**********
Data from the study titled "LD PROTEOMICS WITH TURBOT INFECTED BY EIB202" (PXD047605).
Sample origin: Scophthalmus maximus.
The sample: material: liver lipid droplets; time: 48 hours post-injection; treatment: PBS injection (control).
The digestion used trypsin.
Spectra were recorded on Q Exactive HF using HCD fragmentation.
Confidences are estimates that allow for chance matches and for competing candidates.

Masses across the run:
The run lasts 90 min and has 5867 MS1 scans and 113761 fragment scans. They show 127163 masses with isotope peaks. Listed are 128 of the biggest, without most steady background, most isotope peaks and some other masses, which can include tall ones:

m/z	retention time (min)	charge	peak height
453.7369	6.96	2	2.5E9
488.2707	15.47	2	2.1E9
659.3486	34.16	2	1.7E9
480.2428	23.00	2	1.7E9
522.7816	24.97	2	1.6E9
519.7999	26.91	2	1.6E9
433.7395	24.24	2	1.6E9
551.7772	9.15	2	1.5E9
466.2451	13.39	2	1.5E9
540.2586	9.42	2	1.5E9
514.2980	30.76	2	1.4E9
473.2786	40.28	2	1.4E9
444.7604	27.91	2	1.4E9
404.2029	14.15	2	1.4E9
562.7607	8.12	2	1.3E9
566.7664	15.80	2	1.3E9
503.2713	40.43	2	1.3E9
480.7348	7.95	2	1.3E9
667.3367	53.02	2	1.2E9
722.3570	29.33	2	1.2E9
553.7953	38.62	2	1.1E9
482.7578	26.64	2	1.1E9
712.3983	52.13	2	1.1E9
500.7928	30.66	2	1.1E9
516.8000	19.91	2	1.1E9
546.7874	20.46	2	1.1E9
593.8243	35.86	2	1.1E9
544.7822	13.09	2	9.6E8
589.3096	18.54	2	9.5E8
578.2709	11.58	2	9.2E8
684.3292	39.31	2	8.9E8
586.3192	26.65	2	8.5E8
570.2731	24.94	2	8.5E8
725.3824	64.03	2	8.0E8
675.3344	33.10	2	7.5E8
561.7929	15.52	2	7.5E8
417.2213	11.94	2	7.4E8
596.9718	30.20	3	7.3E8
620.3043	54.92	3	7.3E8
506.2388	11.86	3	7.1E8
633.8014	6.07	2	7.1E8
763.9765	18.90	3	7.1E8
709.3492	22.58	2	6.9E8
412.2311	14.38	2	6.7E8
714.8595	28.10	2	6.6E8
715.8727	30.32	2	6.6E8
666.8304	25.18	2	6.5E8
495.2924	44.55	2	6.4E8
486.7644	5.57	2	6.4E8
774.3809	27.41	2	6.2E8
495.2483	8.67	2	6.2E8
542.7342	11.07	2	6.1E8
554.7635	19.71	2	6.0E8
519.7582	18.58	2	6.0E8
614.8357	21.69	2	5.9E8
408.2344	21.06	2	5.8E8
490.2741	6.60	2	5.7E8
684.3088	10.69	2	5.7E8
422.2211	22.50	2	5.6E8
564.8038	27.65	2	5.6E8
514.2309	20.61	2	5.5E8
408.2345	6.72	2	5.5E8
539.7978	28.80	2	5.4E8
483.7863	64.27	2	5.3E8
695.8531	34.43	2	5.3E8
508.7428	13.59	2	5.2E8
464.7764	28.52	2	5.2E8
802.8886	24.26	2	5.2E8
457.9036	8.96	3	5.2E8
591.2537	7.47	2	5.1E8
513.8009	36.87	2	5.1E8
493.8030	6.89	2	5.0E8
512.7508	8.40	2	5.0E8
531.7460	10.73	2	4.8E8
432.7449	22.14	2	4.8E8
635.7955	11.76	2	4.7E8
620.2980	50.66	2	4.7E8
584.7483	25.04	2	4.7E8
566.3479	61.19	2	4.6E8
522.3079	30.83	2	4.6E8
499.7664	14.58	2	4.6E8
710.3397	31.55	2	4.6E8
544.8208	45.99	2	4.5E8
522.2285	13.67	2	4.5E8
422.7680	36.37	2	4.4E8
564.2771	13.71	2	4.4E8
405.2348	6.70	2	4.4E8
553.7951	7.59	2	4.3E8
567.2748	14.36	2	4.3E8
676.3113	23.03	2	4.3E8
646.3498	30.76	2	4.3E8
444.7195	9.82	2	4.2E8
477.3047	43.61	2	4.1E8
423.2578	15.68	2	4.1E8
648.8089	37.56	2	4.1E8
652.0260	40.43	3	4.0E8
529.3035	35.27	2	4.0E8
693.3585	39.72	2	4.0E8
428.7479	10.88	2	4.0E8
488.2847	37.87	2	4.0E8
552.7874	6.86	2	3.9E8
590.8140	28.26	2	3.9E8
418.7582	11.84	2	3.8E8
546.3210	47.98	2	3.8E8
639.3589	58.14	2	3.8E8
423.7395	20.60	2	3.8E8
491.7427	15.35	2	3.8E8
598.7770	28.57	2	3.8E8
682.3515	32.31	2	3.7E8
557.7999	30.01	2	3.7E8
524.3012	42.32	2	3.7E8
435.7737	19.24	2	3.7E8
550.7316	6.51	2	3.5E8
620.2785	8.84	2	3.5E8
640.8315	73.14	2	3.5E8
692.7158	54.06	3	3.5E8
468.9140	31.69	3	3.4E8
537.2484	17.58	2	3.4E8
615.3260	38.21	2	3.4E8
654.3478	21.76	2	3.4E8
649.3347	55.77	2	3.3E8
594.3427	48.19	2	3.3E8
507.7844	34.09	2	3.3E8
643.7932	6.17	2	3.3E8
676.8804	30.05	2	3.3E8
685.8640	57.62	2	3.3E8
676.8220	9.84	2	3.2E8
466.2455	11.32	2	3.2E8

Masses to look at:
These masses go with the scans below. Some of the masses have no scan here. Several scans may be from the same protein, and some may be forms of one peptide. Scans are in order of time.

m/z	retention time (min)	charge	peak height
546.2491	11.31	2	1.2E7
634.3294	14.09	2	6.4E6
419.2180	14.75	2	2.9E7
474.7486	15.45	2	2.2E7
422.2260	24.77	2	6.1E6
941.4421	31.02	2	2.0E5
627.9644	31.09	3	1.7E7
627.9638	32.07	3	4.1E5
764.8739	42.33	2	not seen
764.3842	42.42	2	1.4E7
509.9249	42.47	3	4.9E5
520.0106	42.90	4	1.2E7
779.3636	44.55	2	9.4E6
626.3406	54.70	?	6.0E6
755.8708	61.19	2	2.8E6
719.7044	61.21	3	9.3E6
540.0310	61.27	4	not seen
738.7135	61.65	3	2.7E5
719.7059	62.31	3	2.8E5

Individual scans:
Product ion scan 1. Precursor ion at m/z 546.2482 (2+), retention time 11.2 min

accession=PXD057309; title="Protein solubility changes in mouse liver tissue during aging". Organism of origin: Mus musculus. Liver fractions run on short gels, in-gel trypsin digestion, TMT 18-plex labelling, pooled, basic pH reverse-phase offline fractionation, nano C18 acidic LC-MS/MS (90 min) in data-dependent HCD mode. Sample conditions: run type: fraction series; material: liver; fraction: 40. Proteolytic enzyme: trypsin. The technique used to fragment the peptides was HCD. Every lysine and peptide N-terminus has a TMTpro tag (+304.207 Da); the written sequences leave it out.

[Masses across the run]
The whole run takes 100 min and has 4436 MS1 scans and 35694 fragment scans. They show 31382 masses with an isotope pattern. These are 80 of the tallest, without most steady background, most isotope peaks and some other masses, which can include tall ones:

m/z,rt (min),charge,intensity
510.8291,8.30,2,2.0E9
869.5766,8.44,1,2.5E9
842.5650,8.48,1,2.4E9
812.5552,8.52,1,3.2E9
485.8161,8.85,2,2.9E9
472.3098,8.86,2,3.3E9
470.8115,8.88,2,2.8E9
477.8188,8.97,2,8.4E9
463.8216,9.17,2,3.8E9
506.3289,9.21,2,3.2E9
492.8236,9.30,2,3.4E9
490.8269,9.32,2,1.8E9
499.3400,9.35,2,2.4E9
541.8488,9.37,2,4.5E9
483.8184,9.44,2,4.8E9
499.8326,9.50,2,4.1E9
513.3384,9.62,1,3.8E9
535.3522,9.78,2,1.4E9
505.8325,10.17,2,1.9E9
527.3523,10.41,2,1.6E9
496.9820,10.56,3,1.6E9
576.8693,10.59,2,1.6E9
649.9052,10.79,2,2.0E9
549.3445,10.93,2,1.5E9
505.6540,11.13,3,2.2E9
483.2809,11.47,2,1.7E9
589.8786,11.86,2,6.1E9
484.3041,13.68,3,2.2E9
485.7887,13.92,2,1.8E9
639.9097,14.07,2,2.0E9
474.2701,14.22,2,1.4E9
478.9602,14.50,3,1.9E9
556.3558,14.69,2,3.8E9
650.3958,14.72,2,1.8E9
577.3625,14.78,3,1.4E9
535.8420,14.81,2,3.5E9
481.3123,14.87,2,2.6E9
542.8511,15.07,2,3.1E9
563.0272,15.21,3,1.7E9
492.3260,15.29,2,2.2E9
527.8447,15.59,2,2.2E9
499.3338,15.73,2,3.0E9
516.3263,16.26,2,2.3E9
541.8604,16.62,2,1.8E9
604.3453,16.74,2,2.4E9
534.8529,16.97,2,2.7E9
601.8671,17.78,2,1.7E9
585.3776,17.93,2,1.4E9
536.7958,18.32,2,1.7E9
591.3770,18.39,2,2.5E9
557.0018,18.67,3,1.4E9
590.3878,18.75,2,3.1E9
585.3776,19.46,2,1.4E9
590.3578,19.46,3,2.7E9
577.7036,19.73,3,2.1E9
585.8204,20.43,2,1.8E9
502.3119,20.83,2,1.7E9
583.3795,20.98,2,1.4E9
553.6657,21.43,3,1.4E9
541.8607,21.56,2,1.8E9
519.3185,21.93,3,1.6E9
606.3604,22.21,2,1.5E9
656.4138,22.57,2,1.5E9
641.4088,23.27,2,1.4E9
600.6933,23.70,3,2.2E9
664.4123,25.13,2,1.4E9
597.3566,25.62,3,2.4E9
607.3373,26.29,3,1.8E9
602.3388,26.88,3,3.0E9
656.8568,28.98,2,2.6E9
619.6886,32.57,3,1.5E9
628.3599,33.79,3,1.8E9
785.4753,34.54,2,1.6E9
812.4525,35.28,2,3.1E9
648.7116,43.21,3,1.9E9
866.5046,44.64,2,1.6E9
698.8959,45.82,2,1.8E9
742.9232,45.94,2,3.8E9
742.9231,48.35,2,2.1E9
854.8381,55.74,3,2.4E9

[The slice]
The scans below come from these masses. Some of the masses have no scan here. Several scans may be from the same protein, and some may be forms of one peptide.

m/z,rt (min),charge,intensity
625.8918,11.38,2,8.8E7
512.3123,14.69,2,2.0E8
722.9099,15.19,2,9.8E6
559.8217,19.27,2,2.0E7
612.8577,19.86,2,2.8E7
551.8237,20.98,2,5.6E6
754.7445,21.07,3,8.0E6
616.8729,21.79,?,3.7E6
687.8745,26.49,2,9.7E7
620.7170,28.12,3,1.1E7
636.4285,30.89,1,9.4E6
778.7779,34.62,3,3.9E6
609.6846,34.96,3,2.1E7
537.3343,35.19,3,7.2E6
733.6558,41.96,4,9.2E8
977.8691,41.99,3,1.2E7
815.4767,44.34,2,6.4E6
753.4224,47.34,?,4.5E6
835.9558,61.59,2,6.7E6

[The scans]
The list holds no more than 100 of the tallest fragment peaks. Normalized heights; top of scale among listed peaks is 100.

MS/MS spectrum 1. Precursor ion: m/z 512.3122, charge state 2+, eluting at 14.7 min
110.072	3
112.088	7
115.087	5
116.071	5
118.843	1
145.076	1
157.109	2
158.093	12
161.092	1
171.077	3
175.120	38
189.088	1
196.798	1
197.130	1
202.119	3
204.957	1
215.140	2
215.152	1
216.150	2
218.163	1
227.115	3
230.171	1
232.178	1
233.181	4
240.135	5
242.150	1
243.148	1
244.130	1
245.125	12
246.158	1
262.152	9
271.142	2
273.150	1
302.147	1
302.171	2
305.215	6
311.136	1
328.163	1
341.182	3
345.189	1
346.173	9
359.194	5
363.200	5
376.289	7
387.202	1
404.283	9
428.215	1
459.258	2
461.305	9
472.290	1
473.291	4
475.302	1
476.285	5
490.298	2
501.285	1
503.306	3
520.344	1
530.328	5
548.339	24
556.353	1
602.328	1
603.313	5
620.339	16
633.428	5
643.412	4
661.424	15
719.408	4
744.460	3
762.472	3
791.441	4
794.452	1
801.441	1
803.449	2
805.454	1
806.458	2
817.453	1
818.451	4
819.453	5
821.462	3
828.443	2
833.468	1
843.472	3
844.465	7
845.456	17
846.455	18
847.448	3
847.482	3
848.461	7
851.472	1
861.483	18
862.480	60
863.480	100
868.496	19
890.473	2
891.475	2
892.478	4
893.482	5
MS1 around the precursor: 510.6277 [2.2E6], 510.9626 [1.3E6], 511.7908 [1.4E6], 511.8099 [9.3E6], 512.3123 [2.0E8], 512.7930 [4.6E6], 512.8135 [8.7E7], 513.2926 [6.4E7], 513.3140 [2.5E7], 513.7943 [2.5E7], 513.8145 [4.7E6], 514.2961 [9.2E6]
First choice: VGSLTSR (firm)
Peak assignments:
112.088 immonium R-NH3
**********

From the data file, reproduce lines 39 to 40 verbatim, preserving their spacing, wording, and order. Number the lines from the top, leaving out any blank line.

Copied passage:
578.2709	11.58	2	9.2E8
684.3292	39.31	2	8.9E8